Without a clear definition of campus-specific problems, colleges run the risk of implementing interventions prematurely and could fail to achieve desired changes (e.g., fewer depressed and anxious students, less suicidal behavior). A careful and thorough problem assessment provides campus leaders with objective data about the problems students experience, the risk and protective factors linked to these problems, and estimates of how common or prevalent these issues are. A problem assessment can also help campuses identify the programs that are currently in place and assess their impact.
Collect and examine sources of data. An examination of existing data, such as campus-specific National College Heath Assessment (NCHA) data, is a good starting point to quantify the health of the student body. Counseling centers often collect client data, primarily focused on satisfaction with services, and some are collecting data to link receipt of services to academic success.
If campus-specific data are not available, data from the most recent national NCHA administration and the National Research Consortium of Counseling Centers in Higher Education’s 70-campus study on The Nature of Suicidal Crises in College Students are informative. Single-campus studies like the University of Michigan’s Healthy Minds Study and the University of California – Berkeley’s Graduate Student Mental Health Survey can also be useful sources of data.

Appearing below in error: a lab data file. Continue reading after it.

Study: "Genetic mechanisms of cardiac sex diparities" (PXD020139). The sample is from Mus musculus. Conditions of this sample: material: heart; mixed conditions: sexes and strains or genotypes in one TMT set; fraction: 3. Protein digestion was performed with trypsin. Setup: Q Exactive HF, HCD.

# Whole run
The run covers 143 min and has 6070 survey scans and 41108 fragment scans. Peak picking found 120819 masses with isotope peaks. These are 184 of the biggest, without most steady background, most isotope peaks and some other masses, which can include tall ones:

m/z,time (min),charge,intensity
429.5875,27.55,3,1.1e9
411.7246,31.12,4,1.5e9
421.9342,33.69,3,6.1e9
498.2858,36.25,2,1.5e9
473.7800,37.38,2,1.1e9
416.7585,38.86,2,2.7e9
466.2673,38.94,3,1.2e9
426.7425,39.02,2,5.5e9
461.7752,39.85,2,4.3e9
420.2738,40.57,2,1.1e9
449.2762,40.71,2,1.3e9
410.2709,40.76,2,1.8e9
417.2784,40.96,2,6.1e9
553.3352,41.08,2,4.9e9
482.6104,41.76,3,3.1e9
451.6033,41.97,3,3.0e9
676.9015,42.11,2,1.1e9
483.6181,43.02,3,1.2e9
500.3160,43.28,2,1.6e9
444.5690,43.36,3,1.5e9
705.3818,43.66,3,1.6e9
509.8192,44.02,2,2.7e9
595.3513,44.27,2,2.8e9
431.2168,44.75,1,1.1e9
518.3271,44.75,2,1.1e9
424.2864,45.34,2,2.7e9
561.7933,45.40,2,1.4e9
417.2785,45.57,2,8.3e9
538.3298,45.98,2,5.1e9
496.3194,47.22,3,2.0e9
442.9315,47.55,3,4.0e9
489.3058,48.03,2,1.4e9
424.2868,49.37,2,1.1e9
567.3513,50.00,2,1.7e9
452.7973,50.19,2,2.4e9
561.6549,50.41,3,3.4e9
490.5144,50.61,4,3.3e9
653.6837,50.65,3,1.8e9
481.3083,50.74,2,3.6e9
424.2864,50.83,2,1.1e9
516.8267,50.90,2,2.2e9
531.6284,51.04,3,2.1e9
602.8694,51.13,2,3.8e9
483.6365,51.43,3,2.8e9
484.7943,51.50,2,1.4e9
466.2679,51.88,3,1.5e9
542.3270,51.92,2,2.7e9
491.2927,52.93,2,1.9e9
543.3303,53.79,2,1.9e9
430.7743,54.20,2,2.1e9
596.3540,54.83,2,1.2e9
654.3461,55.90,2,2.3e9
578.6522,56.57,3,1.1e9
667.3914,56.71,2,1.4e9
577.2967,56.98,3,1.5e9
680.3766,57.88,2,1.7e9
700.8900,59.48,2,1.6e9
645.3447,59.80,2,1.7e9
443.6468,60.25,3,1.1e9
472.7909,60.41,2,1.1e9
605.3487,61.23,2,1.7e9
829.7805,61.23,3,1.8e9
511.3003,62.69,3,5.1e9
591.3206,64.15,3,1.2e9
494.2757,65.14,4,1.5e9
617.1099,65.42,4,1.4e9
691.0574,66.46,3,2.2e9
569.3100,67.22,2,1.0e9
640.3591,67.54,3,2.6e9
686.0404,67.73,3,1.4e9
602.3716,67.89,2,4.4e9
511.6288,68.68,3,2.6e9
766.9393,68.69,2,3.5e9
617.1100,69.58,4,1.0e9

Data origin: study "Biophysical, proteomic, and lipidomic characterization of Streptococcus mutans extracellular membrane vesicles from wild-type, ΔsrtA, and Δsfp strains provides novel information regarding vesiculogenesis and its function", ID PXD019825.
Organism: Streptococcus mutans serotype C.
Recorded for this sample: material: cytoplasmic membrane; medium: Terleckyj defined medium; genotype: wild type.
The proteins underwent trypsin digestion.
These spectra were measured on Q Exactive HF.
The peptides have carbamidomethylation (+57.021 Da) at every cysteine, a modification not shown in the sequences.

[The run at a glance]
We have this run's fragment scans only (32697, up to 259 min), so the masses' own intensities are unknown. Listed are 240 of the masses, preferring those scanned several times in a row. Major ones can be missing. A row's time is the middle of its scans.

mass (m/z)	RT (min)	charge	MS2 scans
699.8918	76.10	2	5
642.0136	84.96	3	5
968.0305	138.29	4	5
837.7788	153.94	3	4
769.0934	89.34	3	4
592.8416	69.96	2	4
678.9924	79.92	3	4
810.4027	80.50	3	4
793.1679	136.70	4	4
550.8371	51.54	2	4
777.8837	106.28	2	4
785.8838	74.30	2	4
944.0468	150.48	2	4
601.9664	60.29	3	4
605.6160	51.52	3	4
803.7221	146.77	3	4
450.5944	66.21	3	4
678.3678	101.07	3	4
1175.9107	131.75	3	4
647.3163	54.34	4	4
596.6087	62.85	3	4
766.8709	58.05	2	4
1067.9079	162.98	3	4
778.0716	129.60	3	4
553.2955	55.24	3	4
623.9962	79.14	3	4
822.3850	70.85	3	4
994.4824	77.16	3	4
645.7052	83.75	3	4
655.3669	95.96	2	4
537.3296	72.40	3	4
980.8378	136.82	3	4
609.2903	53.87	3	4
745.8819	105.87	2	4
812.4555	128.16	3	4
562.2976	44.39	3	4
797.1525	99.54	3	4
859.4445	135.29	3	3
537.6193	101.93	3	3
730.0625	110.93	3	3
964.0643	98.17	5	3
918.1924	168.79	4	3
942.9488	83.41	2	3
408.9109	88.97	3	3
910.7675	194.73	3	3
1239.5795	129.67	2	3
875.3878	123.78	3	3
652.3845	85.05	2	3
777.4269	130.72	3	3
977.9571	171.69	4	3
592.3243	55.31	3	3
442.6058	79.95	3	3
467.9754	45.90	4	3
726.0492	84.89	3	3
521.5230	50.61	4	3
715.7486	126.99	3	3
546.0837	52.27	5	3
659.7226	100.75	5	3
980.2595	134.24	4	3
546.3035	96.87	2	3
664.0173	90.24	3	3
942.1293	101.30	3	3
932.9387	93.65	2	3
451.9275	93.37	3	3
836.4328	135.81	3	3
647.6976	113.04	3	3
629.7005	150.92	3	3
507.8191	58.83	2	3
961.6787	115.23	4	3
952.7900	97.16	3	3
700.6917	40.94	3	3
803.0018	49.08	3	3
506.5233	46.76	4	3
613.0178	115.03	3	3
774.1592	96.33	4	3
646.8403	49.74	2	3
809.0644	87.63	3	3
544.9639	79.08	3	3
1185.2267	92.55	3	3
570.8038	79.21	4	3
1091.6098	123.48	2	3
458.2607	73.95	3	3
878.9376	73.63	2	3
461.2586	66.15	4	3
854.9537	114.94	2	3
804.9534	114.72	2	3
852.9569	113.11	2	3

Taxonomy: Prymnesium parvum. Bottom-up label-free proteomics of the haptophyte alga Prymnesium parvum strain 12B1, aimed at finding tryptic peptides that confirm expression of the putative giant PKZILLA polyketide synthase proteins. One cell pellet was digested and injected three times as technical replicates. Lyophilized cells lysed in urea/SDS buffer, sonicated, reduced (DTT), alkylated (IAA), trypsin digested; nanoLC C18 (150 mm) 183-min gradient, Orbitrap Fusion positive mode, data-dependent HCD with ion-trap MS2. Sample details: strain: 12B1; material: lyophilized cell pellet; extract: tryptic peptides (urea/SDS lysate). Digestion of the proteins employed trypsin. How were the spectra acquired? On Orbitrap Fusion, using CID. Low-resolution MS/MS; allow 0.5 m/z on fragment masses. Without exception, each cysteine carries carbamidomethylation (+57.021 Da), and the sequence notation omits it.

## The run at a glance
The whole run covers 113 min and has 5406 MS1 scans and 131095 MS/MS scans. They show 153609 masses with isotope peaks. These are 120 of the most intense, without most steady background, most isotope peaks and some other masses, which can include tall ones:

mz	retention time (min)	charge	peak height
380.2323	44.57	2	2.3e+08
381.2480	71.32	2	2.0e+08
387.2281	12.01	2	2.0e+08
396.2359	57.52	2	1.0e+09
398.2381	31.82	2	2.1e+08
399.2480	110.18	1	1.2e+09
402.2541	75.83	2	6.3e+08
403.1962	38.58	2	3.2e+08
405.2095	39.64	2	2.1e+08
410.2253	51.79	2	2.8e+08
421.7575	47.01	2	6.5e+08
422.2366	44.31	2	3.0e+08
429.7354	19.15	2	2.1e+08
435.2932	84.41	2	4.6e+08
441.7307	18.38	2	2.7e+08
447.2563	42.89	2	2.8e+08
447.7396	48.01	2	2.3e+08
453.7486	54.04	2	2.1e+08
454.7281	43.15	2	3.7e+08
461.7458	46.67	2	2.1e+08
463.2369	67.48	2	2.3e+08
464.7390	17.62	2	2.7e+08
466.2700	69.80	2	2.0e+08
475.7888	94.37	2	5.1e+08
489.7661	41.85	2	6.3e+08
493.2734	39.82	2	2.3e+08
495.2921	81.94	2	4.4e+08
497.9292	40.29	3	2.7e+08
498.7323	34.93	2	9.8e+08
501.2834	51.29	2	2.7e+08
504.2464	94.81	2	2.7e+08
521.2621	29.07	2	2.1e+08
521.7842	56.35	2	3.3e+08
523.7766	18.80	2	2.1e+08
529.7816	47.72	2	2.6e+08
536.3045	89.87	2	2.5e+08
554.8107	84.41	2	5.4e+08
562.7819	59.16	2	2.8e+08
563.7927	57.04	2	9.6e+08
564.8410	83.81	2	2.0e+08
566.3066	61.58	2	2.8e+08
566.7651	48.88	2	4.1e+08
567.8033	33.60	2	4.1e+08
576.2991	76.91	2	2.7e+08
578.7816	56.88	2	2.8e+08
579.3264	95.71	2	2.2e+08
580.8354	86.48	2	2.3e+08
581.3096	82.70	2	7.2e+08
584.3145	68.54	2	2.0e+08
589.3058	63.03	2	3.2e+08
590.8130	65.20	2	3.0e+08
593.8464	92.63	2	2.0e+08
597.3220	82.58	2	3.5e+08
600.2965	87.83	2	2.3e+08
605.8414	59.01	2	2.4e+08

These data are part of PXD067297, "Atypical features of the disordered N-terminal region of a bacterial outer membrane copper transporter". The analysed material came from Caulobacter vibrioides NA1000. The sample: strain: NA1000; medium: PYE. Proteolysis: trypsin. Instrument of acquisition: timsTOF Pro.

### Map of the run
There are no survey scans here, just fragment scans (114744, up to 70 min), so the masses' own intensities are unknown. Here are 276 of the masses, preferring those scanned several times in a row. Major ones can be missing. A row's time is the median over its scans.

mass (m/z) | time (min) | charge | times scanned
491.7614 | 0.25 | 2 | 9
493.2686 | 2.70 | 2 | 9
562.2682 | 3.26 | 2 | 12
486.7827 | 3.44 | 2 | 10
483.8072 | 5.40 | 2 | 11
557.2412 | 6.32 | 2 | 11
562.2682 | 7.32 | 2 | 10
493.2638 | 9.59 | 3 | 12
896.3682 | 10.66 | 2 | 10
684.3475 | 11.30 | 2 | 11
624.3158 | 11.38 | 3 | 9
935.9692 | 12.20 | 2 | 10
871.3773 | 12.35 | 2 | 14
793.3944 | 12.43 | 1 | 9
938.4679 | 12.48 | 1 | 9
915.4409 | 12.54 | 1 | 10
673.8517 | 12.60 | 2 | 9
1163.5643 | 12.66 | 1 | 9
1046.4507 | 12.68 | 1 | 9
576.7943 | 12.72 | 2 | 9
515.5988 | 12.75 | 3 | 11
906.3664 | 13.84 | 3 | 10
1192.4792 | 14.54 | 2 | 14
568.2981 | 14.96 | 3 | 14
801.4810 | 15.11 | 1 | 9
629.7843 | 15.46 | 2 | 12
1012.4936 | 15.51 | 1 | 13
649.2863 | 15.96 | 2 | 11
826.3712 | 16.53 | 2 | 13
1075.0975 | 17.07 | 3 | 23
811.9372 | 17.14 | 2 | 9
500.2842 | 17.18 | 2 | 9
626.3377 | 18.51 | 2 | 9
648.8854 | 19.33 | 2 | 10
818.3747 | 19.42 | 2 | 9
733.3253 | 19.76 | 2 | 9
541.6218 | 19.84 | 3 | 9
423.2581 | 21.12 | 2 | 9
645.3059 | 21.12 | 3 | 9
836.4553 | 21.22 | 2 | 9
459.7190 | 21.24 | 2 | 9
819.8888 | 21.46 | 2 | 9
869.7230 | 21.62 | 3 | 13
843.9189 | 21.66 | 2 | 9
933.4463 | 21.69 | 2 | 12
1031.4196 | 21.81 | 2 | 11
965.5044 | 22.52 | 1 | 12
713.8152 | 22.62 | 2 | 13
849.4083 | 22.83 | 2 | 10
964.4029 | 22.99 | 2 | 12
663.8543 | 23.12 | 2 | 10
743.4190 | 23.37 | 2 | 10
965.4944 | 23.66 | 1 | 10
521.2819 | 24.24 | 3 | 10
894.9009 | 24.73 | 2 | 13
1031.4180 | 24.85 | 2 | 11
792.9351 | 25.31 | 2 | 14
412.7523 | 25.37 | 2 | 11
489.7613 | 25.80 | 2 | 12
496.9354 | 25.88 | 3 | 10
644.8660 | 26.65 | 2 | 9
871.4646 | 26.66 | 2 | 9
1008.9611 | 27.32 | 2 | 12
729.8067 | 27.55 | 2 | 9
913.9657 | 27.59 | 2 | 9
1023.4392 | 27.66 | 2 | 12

Collecting new data, such as online or written surveys, focus groups, and one-to-one interviews (with faculty, staff, and students), can be used to supplement existing data and yield a deeper understanding of student mental health needs on campus.
Assess existing resources. It is important to begin with a good sense of which programs are already in place, how effective they are, and any gaps that might exist. Campuses that are very decentralized in decision-making may find that many offices and departments are implementing program elements related to mental health promotion, so planners should be sure to investigate beyond counseling, health services, and health promotion.
Assess the climate for campus-wide change. Campus planners might want to conduct an honest assessment of the people, politics, and forces that are likely to facilitate or resist change. A “readiness” assessment does not need to take a great deal of time, but it can help to identify resources and obstacles and provide an assessment of how ready the community is to accept mental health promotion and suicide prevention as an issue that needs attention.